Joseph Fasano

As someone who considers himself a poet, I feel it a duty to maintain some contact with contemporary poetry. I subscribe to a few poetry journals, am part of a local poetry reading group, and occasionally go to local poetry readings. Were happiness an emotion known to him, the whole endeavor would make Kant happy: it is, by and large, untainted by joy.

So it is a surprise, and a pleasant one, to have encountered Joseph Fasano’s Inheritance, which satisfies on the level of the well-turned individual phrase, on the level of the well-wrought individual poem, and on the level of the well-organized collection.

Let us begin with the level of moments. The primordial thrill of poetry is the startling phrase, startling in its beauty and its accuracy. The book is full of them. For example, from “The Blind Foal”:

At a touch

of my hand she blossomed, briar-wracked,

her withers, dragged
from the barn’s dark loam.

I have what seems to me a rather poor visual imagination. It is rare, the verbal sequence that can place within my mind an image of even moderate vividness. This is such.

Skipping now from the lowest to the highest level, the collection has a satisfying unity, brought about by a continuity of image, mood, and technique. Horses run throughout these poems, no mute and static symbol, but spilling over the sides with life, resonances that reach in all directions. I enjoy especially the recurrent image of “breaking” horses. It puts the entire collection in conversation, in ways I have yet to fully explore, with Homer, who also sang of “breakers of horses.”

The poems seem to inhabit a sort of generalized space, not tied any concrete locality. Even the poems that do mention particular places nonetheless seem to occur in this abstract locale. The seasons do change there, but mostly it is October, perpetual October, at the onset of cold, on the verge of cold, but not quite there, still straddling the line. As if there is always a threat, not yet realized, but present as threat no less. This place is a mood more than a place, and gives the book unity.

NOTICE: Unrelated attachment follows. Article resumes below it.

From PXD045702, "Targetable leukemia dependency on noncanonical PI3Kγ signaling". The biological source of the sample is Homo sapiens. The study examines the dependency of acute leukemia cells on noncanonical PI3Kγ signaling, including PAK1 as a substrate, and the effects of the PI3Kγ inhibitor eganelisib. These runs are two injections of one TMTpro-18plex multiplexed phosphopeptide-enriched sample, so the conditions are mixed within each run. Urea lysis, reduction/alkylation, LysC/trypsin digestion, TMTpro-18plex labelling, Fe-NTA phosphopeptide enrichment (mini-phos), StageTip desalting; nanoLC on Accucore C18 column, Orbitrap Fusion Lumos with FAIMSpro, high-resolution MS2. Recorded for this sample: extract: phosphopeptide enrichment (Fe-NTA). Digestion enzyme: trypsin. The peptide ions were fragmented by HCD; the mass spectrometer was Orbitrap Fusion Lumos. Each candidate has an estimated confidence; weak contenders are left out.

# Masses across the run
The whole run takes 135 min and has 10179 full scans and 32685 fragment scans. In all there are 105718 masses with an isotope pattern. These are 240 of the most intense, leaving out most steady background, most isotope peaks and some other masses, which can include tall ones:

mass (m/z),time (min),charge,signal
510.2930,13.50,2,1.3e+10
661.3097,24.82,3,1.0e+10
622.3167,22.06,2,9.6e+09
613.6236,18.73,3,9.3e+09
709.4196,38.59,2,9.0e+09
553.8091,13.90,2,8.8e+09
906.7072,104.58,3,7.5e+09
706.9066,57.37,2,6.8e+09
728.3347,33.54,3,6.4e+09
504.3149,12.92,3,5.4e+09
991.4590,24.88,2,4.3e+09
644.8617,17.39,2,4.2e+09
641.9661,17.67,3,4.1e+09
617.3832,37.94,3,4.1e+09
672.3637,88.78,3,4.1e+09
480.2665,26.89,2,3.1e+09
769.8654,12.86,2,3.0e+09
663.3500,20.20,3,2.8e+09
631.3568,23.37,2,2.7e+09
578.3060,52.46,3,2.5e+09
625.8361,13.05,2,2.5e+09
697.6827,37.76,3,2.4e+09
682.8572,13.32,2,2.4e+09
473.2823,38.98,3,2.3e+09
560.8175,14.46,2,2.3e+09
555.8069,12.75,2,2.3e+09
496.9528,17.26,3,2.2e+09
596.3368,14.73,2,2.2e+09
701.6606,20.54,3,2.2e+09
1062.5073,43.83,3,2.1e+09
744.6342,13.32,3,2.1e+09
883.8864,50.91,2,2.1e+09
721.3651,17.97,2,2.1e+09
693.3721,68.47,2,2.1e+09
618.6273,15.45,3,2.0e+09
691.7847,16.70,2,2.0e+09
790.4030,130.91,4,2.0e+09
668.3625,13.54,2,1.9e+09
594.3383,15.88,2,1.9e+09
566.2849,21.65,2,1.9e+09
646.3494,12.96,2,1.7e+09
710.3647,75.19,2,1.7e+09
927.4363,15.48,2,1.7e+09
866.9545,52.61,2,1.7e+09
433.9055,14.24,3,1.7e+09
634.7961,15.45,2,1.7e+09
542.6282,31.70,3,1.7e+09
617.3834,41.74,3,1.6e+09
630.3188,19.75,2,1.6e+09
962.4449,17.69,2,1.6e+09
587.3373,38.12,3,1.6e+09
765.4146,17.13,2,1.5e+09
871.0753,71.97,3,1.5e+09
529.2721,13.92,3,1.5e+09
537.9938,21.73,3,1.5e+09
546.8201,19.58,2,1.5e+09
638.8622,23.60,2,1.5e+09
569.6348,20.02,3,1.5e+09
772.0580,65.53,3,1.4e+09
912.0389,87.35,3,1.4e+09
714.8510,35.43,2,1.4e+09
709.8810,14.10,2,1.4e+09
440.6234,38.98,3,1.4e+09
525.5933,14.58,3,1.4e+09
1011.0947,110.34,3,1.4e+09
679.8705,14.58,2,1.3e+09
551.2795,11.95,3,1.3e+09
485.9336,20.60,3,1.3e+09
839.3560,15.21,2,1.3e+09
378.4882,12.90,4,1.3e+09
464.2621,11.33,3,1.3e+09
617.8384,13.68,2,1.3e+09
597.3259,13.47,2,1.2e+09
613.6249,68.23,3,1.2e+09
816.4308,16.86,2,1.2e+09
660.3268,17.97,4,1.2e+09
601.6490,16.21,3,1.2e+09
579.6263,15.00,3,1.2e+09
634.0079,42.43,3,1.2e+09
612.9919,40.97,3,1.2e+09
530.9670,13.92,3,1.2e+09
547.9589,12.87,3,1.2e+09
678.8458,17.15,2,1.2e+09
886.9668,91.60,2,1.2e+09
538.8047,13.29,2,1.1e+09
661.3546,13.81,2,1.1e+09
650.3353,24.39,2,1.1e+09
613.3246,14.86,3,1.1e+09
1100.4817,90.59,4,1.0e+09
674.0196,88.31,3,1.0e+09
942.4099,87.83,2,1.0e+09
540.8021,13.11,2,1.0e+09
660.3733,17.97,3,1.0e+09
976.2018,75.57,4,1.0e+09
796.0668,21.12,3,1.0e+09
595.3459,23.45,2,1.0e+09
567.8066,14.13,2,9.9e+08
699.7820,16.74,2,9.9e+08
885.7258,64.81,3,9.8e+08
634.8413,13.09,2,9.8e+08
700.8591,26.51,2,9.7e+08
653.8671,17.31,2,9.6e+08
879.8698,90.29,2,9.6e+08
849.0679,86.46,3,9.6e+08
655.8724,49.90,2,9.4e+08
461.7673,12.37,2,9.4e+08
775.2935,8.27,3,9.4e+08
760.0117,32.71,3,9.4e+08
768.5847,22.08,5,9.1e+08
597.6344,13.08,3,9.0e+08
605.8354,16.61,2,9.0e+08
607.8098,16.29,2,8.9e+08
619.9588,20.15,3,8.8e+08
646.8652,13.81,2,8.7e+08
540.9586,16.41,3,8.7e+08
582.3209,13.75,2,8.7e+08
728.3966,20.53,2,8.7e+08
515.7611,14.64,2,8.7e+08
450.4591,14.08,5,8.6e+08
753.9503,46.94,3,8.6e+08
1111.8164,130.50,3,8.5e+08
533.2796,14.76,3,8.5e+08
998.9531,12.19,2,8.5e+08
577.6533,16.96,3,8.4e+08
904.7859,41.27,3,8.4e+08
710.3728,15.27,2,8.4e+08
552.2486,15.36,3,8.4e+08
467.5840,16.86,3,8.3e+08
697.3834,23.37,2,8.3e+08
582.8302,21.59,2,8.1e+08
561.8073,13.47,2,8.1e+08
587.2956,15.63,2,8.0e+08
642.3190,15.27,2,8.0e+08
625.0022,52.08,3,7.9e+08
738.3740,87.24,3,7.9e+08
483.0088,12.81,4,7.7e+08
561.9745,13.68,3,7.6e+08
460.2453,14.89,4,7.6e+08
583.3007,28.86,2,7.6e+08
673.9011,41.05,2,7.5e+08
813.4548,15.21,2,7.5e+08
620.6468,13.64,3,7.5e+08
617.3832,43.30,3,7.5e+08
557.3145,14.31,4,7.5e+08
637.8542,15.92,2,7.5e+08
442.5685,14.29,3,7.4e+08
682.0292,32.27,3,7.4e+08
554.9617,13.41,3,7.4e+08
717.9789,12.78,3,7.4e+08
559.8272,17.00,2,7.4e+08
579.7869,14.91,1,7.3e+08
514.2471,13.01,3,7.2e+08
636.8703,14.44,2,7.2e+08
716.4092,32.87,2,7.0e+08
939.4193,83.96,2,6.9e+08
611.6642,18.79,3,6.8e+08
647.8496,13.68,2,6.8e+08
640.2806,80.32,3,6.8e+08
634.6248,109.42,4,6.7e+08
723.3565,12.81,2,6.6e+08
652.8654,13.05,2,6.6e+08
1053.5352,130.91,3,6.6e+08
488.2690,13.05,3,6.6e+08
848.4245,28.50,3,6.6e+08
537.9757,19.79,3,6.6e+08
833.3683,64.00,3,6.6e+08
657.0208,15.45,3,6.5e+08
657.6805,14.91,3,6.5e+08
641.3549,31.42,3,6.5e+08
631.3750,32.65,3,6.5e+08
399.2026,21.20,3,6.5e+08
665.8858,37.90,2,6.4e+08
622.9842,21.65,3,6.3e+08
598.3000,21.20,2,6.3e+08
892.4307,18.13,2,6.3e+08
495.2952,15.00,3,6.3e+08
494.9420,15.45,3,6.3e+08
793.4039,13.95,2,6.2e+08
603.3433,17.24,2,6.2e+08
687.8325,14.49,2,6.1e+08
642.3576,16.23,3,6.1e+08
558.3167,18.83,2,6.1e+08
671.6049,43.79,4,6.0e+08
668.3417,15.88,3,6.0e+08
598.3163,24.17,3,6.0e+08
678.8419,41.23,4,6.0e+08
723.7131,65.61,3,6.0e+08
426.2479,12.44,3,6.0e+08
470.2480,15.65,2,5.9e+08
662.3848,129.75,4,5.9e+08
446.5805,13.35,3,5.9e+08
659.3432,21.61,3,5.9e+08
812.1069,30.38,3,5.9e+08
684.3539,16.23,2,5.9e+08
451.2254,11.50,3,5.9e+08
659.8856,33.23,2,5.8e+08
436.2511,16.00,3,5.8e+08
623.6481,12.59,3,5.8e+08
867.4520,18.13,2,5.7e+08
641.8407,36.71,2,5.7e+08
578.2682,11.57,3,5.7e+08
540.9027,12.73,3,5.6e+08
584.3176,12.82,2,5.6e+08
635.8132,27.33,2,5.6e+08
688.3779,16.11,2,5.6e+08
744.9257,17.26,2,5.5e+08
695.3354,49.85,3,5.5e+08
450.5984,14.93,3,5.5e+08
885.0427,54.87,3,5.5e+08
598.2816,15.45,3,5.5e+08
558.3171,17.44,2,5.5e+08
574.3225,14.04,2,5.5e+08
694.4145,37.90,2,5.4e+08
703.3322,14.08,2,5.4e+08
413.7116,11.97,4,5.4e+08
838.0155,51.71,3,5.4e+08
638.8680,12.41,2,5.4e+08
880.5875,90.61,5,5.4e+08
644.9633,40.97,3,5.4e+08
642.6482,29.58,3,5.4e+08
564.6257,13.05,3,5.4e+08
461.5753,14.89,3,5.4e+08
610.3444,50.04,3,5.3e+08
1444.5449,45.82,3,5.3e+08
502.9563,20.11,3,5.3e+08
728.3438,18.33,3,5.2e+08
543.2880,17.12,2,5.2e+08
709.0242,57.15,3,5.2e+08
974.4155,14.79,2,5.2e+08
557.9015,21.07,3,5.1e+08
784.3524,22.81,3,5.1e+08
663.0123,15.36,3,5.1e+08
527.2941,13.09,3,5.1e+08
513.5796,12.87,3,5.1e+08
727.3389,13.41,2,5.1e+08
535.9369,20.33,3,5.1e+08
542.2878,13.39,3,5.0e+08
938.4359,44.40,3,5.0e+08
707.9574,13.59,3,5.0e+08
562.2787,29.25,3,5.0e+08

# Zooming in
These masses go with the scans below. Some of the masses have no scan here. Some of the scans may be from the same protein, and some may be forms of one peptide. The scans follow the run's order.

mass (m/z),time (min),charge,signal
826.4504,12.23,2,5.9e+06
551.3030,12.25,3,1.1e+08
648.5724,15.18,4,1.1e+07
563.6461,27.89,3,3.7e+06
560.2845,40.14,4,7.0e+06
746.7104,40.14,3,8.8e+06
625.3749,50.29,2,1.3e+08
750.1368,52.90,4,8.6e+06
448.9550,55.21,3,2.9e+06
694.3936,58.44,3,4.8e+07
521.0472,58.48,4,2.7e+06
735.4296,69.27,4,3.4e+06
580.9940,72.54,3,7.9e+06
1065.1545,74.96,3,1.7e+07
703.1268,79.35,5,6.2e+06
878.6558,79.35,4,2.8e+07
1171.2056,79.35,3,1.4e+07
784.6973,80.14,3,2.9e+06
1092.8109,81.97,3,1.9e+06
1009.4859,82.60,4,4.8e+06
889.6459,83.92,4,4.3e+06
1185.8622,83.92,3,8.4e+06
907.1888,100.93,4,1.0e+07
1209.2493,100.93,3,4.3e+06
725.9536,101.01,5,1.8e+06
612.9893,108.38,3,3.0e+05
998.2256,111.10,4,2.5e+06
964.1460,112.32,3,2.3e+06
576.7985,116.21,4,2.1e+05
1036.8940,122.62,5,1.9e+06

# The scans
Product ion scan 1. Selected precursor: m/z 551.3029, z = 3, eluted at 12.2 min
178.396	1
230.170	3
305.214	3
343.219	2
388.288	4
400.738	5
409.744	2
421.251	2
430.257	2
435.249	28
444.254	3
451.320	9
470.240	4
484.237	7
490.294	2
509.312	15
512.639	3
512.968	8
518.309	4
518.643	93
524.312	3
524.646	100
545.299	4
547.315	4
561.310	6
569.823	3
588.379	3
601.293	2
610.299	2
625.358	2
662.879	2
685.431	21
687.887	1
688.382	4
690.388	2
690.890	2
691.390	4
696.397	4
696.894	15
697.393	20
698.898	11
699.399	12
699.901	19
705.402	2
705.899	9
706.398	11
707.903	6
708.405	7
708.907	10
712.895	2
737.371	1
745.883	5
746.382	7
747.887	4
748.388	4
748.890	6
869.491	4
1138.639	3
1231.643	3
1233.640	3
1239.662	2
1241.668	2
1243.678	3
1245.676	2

There is unity, too, in technique. I am thinking especially of Fasano’s use, throughout the book, of negative definition. Inheritance is apophatic. What must be said cannot be said directly, must be approached through negation. Examples:

You rise. You turn back to the room and repeat what you know:
The earth is not a home. The night is not an empty bridle… (“The Figure”)

You must learn to be sung through
as the wind wills: not wholly, not lowly, not risen, not shriven,

not long. (“The Dead”)

But this is not a story about wisdom. (“Young Mother and Child Awaiting Evacuation from Sarajevo”)

Relatedly, there is a running thread of skepticism, on the part of the poetic voice, of his own choice of description, where that description is positive:

Maybe we shouldn’t say it this way,
but only dignity is endless. (“Young Mother and Child Awaiting Evacuation from Sarajevo”)

……………….I know it’s not good form
to say it this way, not here… (“Man Falling through an Elegy”)

Which leaves the level of the individual poem. I have left it for last because I understand it least. The moments are immediate, send shivers down the spine that need no interpretation. They are self-standing. And the unifying themes of the collection can be sensed and their importance felt with a similar immediacy. But the middle level of the poem is, for me, a bit more analytic. I do not feel I quite know what any individual poem is doing. Suffice it to say that I want to: it is more than I can say about most poems. My first reading has convinced me these are poems worth unpacking. It is hard to ask for more.

If there is a weakness of the collection, it is that the endings of poems are, at times, a little formulaic. I am thinking specifically of the way he uses repetition in his endings. Examples:

We abandon the dead. We abandon them. (“The Figure”)

but who loves so few, so few. (“Author”)

the rest belongs to Fire, only Fire. (“Heraclitean”)

Look at him. Look at our splendor. (“Middletown, NY”)

No more songs, Sweet / No One. No more, no more songs. (“Novitiate”)

not wholly, not lowly, not risen, not shriven, // not long. (“The Dead”)

in his hands no flint no gun no bow / no fire? (“Ceremony”)

Considered alone, these endings are sensible and effective. Juxtaposed, they have a sort of weary repetitiousness. But this complaint, though real, only slightly diminishes the pleasure I felt while reading Inheritance, which pleasure was—as is pleasure’s privilege—more real.